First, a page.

New novel puts fascinating spin on facing inner demons

Patrick Briotte- Staff Writer

When it comes to a good book, there are many types that keep a reader invested. Sometimes stories focus on the themes of adventure and camaraderie. Other novels can base the story in something more gritty and down- to-earth, such as a good mystery or noir story. One can also never forget the appeal of fantasy or science fiction, where the author can take the reader by the hand to a world beyond their wildest imagination.

What if something else is desired to really grab attention? What if there is a desire for something that fills the reader with suspense and dread, but also makes one want to grip each page with a shaking hand of anticipation as they wonder what happens next?

Paul Cornell answers this question with his novel “Chalk.” The story follows the life of Andrew Waggoner, who spends most of his days in highschool attempting to pass through each day without drawing unwanted attention to himself. Along with his social clique of friends, Andrew finds himself at the mercy of a gang of bullies lead by a cruel young man named Drake. The bullying antics go too far during one Halloween dance, when Drake decides he wants to get more hands-on against his victim, causing great mental and physical harm to Andrew.

That night, something changed in Andrew’s life as his suffering gains the attention of something otherworldly. It is old, magical, dangerous, and very familiar looking. It is at this moment that Andrew quite literally meets himself, a version that is filled with the confidence that he himself has always craved in life. This double, nicknamed “Waggoner” by Andrew, is willing to help his meeker self seek the revenge that has so long eluded him.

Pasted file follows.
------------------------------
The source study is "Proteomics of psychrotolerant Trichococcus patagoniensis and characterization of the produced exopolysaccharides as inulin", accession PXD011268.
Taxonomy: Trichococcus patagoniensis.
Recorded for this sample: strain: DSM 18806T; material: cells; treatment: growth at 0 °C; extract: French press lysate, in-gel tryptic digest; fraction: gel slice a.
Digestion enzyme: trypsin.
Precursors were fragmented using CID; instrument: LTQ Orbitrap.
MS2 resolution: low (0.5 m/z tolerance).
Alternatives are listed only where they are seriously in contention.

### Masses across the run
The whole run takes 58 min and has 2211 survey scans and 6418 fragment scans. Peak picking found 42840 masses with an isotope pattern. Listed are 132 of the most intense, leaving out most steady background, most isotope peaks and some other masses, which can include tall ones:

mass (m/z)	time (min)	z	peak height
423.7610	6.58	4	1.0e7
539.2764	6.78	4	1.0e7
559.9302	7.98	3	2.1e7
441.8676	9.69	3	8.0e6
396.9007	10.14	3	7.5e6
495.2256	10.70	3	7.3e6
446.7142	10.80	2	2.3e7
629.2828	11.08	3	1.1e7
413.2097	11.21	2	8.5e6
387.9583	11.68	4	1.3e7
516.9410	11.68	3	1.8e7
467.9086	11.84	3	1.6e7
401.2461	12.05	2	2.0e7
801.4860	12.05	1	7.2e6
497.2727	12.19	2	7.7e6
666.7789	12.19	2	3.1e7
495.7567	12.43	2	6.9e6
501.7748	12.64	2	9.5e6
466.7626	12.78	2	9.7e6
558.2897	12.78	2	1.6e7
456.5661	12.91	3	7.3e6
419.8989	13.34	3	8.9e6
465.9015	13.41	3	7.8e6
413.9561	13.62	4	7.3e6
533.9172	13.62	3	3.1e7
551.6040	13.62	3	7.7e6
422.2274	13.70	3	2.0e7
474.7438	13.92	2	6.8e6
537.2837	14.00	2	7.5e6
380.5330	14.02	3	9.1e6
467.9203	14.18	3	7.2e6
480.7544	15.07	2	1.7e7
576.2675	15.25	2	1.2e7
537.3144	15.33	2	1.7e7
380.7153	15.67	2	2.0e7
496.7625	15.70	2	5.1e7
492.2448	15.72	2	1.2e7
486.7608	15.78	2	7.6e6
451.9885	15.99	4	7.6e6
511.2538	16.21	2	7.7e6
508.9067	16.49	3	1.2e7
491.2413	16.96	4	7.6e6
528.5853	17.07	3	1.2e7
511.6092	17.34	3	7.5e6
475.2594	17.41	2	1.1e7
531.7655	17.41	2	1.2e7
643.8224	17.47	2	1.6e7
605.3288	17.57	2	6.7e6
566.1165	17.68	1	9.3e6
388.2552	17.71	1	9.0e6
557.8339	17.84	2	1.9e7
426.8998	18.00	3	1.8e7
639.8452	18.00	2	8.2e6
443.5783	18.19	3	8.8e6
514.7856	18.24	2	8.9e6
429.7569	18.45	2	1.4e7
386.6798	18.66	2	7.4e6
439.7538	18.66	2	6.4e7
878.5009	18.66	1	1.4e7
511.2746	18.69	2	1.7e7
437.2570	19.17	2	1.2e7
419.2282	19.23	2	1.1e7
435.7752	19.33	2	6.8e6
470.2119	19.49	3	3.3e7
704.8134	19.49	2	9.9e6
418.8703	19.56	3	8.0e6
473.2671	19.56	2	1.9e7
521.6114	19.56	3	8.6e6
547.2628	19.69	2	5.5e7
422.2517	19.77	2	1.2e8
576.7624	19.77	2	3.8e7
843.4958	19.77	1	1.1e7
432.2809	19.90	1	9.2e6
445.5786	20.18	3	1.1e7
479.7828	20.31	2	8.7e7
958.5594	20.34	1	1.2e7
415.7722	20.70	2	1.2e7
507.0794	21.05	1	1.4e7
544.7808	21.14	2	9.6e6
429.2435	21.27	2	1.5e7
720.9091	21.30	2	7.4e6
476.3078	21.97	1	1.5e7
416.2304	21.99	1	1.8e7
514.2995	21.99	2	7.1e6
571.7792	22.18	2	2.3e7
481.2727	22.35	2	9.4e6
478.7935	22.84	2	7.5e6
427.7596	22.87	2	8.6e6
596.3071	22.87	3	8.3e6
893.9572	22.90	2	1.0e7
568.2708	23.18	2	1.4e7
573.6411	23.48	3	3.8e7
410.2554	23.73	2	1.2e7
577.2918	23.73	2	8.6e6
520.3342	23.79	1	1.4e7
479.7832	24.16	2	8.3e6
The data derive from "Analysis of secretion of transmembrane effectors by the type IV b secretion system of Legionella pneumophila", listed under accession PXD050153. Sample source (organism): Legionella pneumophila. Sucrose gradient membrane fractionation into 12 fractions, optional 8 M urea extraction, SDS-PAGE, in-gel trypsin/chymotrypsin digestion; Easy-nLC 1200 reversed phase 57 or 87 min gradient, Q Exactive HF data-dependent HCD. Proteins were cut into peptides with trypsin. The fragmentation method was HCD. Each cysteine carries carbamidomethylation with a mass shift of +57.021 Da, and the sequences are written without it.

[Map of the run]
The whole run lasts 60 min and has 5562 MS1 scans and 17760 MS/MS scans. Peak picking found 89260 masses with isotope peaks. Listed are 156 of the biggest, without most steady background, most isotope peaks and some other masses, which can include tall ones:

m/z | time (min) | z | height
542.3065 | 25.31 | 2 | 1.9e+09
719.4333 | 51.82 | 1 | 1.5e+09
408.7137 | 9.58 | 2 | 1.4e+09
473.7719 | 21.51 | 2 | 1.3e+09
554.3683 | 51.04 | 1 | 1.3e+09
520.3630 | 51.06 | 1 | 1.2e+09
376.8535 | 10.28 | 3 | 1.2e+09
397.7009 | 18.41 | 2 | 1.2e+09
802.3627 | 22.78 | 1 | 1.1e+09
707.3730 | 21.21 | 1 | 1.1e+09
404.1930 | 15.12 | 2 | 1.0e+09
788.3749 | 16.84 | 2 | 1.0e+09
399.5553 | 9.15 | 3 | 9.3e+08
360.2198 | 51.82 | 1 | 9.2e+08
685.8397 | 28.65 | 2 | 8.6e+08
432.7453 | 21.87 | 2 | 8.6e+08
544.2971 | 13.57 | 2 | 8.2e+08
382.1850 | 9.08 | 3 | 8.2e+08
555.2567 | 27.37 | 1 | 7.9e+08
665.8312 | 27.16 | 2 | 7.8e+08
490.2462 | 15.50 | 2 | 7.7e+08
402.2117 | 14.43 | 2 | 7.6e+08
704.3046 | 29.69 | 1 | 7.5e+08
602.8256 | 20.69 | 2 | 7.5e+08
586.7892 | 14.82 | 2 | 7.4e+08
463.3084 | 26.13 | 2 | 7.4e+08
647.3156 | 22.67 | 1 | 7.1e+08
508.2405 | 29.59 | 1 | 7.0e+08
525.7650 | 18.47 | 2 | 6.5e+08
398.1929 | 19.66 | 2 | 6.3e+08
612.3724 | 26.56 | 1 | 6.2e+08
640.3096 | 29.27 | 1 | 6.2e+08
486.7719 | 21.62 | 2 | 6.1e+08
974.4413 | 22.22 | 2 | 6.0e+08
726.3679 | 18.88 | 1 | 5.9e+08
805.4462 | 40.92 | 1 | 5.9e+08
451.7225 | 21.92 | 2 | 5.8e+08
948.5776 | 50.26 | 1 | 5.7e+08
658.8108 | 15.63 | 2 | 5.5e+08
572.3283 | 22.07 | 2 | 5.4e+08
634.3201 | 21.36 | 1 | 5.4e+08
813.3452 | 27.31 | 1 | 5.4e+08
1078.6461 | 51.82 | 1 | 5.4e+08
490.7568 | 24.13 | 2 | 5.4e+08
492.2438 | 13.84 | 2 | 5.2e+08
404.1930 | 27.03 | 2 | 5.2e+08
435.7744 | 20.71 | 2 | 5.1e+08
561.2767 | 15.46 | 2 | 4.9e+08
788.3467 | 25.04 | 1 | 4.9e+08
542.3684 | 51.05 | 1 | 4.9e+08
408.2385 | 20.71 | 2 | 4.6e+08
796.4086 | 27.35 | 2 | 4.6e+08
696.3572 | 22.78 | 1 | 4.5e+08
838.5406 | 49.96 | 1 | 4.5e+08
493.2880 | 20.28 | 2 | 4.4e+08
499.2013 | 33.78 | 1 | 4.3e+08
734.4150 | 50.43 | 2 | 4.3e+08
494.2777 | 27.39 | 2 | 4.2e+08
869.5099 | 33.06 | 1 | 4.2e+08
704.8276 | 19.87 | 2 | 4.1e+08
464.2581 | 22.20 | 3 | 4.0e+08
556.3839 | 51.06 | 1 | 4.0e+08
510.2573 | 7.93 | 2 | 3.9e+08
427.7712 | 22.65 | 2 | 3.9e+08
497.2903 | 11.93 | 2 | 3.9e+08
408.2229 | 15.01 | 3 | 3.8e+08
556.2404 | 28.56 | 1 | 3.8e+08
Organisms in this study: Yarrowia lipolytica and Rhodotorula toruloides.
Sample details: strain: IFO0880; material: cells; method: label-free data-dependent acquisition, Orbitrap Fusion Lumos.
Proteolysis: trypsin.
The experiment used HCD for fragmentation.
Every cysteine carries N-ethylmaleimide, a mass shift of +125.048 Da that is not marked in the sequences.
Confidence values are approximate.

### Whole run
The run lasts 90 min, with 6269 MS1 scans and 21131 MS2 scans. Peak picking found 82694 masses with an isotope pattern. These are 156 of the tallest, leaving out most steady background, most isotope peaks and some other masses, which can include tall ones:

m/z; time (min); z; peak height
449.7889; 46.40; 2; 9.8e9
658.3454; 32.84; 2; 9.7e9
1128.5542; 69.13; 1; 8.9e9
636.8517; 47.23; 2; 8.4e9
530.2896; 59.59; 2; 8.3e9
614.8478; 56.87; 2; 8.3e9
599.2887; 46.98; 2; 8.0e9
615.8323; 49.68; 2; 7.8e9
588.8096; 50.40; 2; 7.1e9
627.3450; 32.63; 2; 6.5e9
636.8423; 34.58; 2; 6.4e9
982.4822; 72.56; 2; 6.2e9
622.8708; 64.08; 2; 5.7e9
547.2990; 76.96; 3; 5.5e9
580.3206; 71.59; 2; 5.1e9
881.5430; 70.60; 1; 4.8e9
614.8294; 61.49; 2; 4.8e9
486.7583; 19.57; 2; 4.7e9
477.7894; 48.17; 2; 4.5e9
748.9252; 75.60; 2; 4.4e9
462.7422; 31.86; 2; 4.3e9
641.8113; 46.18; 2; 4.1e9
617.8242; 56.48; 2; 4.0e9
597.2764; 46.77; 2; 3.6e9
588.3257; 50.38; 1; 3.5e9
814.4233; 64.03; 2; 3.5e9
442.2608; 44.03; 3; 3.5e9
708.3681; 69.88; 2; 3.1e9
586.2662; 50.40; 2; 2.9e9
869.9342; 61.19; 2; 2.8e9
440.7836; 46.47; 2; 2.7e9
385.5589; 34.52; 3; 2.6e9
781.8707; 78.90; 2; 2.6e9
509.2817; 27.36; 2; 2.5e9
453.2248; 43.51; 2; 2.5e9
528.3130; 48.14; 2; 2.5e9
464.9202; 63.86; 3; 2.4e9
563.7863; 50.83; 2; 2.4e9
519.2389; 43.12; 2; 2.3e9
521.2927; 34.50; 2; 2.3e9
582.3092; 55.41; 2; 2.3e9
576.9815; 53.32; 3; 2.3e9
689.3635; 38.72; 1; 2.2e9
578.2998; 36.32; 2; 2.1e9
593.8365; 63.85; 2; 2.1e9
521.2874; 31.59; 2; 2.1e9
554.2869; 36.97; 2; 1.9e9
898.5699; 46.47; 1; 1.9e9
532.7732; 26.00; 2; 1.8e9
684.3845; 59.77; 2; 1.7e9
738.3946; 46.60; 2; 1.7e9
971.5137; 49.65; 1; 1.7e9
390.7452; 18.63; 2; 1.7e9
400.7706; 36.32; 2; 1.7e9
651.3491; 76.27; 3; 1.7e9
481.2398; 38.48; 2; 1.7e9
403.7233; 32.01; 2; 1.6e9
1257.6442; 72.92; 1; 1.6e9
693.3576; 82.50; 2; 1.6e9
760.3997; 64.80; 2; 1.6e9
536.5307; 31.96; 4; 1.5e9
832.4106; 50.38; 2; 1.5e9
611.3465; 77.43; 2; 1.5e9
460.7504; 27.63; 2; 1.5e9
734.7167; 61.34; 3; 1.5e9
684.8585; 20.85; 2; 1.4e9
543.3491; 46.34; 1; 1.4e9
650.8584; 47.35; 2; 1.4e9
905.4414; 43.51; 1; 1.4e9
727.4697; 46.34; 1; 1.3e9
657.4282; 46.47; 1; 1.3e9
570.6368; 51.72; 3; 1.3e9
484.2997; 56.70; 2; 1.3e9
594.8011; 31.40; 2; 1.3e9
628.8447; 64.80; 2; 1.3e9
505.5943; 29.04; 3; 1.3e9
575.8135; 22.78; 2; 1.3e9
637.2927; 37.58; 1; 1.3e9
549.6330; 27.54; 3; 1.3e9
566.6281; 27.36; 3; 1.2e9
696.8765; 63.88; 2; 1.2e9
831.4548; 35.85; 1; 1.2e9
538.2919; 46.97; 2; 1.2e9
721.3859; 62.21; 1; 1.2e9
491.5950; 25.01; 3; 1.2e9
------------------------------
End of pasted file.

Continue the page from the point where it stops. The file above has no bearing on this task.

Things take a dark twist when it comes to light that Waggoner has some very lofty ambitions of his own, including goals that could threaten the entirety of the world. Realizing how serious the situation has become, Andrew must decide exactly what lengths he is willing to go to in order to bring himself together again.

One of the most incredibly poignent things that can be said about this novel is how Paul Cornell understands what it means to go through indescribable trauma and anguish. Cornell portays the line of reasoning that a tormented mind would go through. The plot itself is centered around Andrew’s desperation to move through all of his struggles despite having no clear direction to do so. What Waggoner’s presence in the story is meant to represent is the embodiment of vengeance as perceived by the human mind.

For anyone who has ever been bullied or abused, there are often daydreams or imaginings of a more perfect and confident version of themselves who can handle the situation with ease and enact punishment on those who have wronged them. It is playing with the theme of ‘What if someone suddenly did have that kind of power in the real world?’ which is what makes the narrative so compelling. It is a unique twist on a character battling inner demons because in this scenario, Andrew is literally battling the most negative incarnation of himself. The idea that he is a protagonist that has fleshed out and understandible motivations make him incredibly three-dimensional. Andrew himself is not meant to be a classically portrayed heroic character, but a human one.

Perhaps the greatest strength of “Chalk” is in how the characters are treated. Everyone, from Andrew to Drake, are treated as human beings. The only classic ‘antagonist’ is Waggoner himself, born from a twisted desire from Andrew to finally force his way into a position of power. Lingering damage that a person can go through in life, as exemplified by the relationship between Andrew and Drake, can follow a youth well into their adult life. Like the story setting itself, these events are in the past where events like those portrayed can do the most damage.

‘Chalk’ carries a message that lessons can be learned from the past and brought into the present day, specifically how we deal with trauma and how it can define our behavior if we let it. The past is there to be remembered and the future is unknown, but today is meant to be lived.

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